Crab Day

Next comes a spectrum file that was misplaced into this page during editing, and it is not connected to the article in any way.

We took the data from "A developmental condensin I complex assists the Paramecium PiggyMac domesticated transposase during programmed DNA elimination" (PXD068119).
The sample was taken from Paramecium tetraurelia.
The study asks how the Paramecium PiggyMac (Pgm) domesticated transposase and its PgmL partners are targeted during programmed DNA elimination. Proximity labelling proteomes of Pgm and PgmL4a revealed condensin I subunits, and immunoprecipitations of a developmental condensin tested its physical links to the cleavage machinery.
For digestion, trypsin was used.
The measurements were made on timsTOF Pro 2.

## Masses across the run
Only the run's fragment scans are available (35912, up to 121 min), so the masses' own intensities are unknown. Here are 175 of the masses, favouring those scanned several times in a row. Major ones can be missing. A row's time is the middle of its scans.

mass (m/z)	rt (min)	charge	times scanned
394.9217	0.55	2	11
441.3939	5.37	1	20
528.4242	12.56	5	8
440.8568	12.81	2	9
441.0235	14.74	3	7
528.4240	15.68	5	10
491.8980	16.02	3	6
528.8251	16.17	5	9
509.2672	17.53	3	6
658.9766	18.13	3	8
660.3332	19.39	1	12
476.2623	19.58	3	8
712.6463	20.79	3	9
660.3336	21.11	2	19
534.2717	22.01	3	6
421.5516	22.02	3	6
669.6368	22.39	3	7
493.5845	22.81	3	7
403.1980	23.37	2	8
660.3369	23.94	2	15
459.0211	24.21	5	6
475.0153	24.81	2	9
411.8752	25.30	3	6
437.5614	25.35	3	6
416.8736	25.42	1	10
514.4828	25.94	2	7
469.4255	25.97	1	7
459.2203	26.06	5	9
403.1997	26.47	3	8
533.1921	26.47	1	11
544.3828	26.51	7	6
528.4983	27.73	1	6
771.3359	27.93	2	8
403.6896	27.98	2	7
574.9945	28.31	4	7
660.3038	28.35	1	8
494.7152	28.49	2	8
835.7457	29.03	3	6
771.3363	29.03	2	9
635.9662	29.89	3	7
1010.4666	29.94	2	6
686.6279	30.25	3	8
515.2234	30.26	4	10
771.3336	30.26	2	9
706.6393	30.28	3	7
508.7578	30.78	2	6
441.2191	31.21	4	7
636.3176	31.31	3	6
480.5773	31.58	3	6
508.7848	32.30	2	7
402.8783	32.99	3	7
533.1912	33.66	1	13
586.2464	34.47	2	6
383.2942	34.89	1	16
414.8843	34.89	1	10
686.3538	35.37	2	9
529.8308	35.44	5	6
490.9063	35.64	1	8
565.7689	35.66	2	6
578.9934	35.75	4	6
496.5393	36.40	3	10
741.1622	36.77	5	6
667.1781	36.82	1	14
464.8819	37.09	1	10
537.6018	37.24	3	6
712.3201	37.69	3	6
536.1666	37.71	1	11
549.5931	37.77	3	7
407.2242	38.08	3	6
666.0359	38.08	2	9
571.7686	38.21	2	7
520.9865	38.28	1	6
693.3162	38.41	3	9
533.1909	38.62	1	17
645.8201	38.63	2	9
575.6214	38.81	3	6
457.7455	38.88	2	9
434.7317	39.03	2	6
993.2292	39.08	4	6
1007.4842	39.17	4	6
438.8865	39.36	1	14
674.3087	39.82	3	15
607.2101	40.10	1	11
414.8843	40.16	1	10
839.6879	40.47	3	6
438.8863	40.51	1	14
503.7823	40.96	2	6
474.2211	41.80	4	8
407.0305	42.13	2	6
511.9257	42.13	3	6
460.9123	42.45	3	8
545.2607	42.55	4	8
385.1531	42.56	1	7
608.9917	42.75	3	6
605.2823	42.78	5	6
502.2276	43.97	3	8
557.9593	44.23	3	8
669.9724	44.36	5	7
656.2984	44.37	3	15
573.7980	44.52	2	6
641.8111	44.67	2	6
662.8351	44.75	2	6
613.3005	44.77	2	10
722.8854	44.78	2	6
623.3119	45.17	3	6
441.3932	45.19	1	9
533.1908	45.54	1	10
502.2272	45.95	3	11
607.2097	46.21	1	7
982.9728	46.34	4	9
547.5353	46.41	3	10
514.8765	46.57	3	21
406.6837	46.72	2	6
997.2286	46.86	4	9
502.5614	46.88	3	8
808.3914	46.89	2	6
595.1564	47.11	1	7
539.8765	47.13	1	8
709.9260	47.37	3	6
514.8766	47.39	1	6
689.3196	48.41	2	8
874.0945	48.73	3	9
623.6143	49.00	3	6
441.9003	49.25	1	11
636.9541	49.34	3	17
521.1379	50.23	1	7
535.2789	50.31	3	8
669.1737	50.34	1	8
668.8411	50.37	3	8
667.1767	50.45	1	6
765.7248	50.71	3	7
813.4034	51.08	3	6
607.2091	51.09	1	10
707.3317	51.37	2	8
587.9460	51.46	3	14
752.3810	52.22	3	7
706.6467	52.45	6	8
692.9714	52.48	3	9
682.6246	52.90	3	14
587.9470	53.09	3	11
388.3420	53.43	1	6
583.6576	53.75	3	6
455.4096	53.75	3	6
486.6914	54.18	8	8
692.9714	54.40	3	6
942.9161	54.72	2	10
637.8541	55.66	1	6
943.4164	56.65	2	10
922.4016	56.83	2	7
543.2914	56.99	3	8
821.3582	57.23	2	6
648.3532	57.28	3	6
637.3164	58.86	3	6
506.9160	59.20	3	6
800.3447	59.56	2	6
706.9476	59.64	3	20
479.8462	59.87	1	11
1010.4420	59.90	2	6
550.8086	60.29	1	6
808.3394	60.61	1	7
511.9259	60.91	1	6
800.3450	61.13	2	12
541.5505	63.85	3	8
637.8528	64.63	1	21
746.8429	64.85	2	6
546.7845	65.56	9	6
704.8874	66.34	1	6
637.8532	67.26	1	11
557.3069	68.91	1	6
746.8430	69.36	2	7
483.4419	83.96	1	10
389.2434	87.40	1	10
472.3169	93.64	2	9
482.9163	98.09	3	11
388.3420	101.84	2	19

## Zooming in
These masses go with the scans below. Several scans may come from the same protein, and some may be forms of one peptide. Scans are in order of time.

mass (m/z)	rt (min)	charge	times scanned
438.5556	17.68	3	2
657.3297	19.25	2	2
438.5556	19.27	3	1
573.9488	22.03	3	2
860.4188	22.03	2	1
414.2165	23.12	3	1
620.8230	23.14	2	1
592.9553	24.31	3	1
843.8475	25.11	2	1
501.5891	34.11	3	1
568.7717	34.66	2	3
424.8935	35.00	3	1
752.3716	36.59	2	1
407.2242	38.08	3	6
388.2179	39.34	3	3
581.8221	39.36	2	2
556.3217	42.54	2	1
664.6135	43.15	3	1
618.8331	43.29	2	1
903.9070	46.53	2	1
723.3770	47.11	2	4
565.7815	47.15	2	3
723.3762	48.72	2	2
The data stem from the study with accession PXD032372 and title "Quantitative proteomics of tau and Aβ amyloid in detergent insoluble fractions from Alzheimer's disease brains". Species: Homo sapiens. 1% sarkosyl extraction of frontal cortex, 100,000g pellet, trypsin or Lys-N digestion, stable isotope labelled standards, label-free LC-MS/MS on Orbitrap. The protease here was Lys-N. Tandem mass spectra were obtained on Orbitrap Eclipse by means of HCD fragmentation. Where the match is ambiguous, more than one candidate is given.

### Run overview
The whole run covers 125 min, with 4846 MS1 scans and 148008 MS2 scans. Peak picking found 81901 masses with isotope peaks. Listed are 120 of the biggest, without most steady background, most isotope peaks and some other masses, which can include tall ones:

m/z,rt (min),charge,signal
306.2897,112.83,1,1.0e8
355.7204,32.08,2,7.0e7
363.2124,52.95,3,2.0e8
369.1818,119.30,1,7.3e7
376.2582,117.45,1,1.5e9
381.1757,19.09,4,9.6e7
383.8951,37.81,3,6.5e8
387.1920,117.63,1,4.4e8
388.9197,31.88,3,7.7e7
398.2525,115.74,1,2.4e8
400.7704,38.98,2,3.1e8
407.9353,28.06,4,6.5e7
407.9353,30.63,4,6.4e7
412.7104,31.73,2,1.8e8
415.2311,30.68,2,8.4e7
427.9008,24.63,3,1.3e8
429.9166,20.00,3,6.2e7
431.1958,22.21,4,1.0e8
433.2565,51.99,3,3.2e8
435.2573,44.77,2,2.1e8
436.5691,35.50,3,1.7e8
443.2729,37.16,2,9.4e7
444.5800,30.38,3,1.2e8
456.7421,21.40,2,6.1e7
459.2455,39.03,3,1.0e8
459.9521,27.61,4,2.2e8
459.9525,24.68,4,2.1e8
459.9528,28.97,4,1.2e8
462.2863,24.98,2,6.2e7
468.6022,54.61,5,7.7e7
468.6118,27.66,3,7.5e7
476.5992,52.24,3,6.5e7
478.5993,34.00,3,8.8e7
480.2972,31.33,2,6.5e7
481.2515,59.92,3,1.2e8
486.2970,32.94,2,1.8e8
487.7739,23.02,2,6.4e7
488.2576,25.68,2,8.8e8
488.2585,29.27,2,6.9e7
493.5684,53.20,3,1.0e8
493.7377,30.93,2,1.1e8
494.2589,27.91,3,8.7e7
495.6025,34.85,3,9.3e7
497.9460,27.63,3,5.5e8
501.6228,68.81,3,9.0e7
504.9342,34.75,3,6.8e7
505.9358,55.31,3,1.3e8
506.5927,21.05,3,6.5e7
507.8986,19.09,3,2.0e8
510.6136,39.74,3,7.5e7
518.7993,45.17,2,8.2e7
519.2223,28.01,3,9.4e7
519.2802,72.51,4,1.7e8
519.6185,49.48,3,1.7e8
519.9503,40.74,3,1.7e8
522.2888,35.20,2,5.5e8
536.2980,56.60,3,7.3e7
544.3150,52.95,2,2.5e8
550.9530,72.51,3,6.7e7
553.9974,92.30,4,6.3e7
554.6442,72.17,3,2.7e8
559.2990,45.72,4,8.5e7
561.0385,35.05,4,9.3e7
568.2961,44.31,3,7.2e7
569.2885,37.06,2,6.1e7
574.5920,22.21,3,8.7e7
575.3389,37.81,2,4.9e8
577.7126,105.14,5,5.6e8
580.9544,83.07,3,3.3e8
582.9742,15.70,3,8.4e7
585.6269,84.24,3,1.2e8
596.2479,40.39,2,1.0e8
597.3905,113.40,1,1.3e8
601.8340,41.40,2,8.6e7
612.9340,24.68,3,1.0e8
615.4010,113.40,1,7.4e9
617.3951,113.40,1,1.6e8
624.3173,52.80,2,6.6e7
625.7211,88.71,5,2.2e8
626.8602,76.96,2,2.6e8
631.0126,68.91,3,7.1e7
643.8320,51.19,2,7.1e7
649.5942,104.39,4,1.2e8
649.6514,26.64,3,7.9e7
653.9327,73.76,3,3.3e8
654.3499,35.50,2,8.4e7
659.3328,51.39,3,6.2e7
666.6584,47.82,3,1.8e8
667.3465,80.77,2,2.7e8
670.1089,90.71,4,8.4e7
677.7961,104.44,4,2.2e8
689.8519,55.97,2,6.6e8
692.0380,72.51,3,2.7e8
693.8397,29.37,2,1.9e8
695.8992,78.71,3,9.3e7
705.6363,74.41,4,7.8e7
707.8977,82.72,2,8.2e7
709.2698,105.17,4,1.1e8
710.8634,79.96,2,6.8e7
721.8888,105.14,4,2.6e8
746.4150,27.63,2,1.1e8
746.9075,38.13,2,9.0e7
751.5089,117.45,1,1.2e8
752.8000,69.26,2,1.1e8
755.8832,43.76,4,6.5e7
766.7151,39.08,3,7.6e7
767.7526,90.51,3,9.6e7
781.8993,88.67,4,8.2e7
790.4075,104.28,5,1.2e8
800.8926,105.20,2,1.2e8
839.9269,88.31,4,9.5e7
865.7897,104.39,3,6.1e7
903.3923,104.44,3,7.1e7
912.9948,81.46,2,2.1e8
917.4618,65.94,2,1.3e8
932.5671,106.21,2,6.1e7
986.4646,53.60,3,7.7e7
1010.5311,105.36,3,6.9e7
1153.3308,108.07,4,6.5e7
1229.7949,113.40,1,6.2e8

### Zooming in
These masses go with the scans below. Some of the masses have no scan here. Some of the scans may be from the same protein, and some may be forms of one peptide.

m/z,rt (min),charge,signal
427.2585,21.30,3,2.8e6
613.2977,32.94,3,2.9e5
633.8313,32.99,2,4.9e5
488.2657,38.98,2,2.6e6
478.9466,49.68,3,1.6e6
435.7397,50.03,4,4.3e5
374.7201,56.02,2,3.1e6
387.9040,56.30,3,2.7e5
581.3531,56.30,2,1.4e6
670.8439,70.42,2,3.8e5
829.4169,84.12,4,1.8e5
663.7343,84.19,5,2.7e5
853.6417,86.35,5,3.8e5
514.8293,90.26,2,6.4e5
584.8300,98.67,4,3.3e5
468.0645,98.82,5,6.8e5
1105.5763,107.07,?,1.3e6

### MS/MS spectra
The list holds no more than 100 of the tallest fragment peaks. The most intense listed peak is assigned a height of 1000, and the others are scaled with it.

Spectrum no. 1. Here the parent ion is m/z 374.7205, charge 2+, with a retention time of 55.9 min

“It doesn’t pay to sing your songs,” sings Cate Le Bon on her new album, Crab Day. It’s the follow-up to her fantastically aimless 2013 release Mug Museum, and a fitting companion to 2015’s Hermits on Holiday, her collaborative project with White Fence’s Tim Presley under the name DRINKS. Similarly erratic here, Le Bon’s lethargy is wistfully delivered in a droll Nico drawl, her Welsh accent supplying a cruel seduction in tandem with rudimentary, playful songs that sound as if performed by a cavalcade of psychedelic druids. Tightly plotted arrangements and repetitive lyrics round out laissez-faire tracks like “What’s Not Mine,” which pays more than a passing nod to John Cale and Lou Reed. Elsewhere, “I’m a Dirty Attic” finds Le Bon at her most diabolical, pleading in her own unaffected timbre the caveats of her personality, alternately sunny and stormy, reflecting the mood of her largely endearing musical soundscape. Hers is an addictive pseudoscience best heard in moments of extreme bliss or extreme depression. It’s magically unambitious, and it sounds great.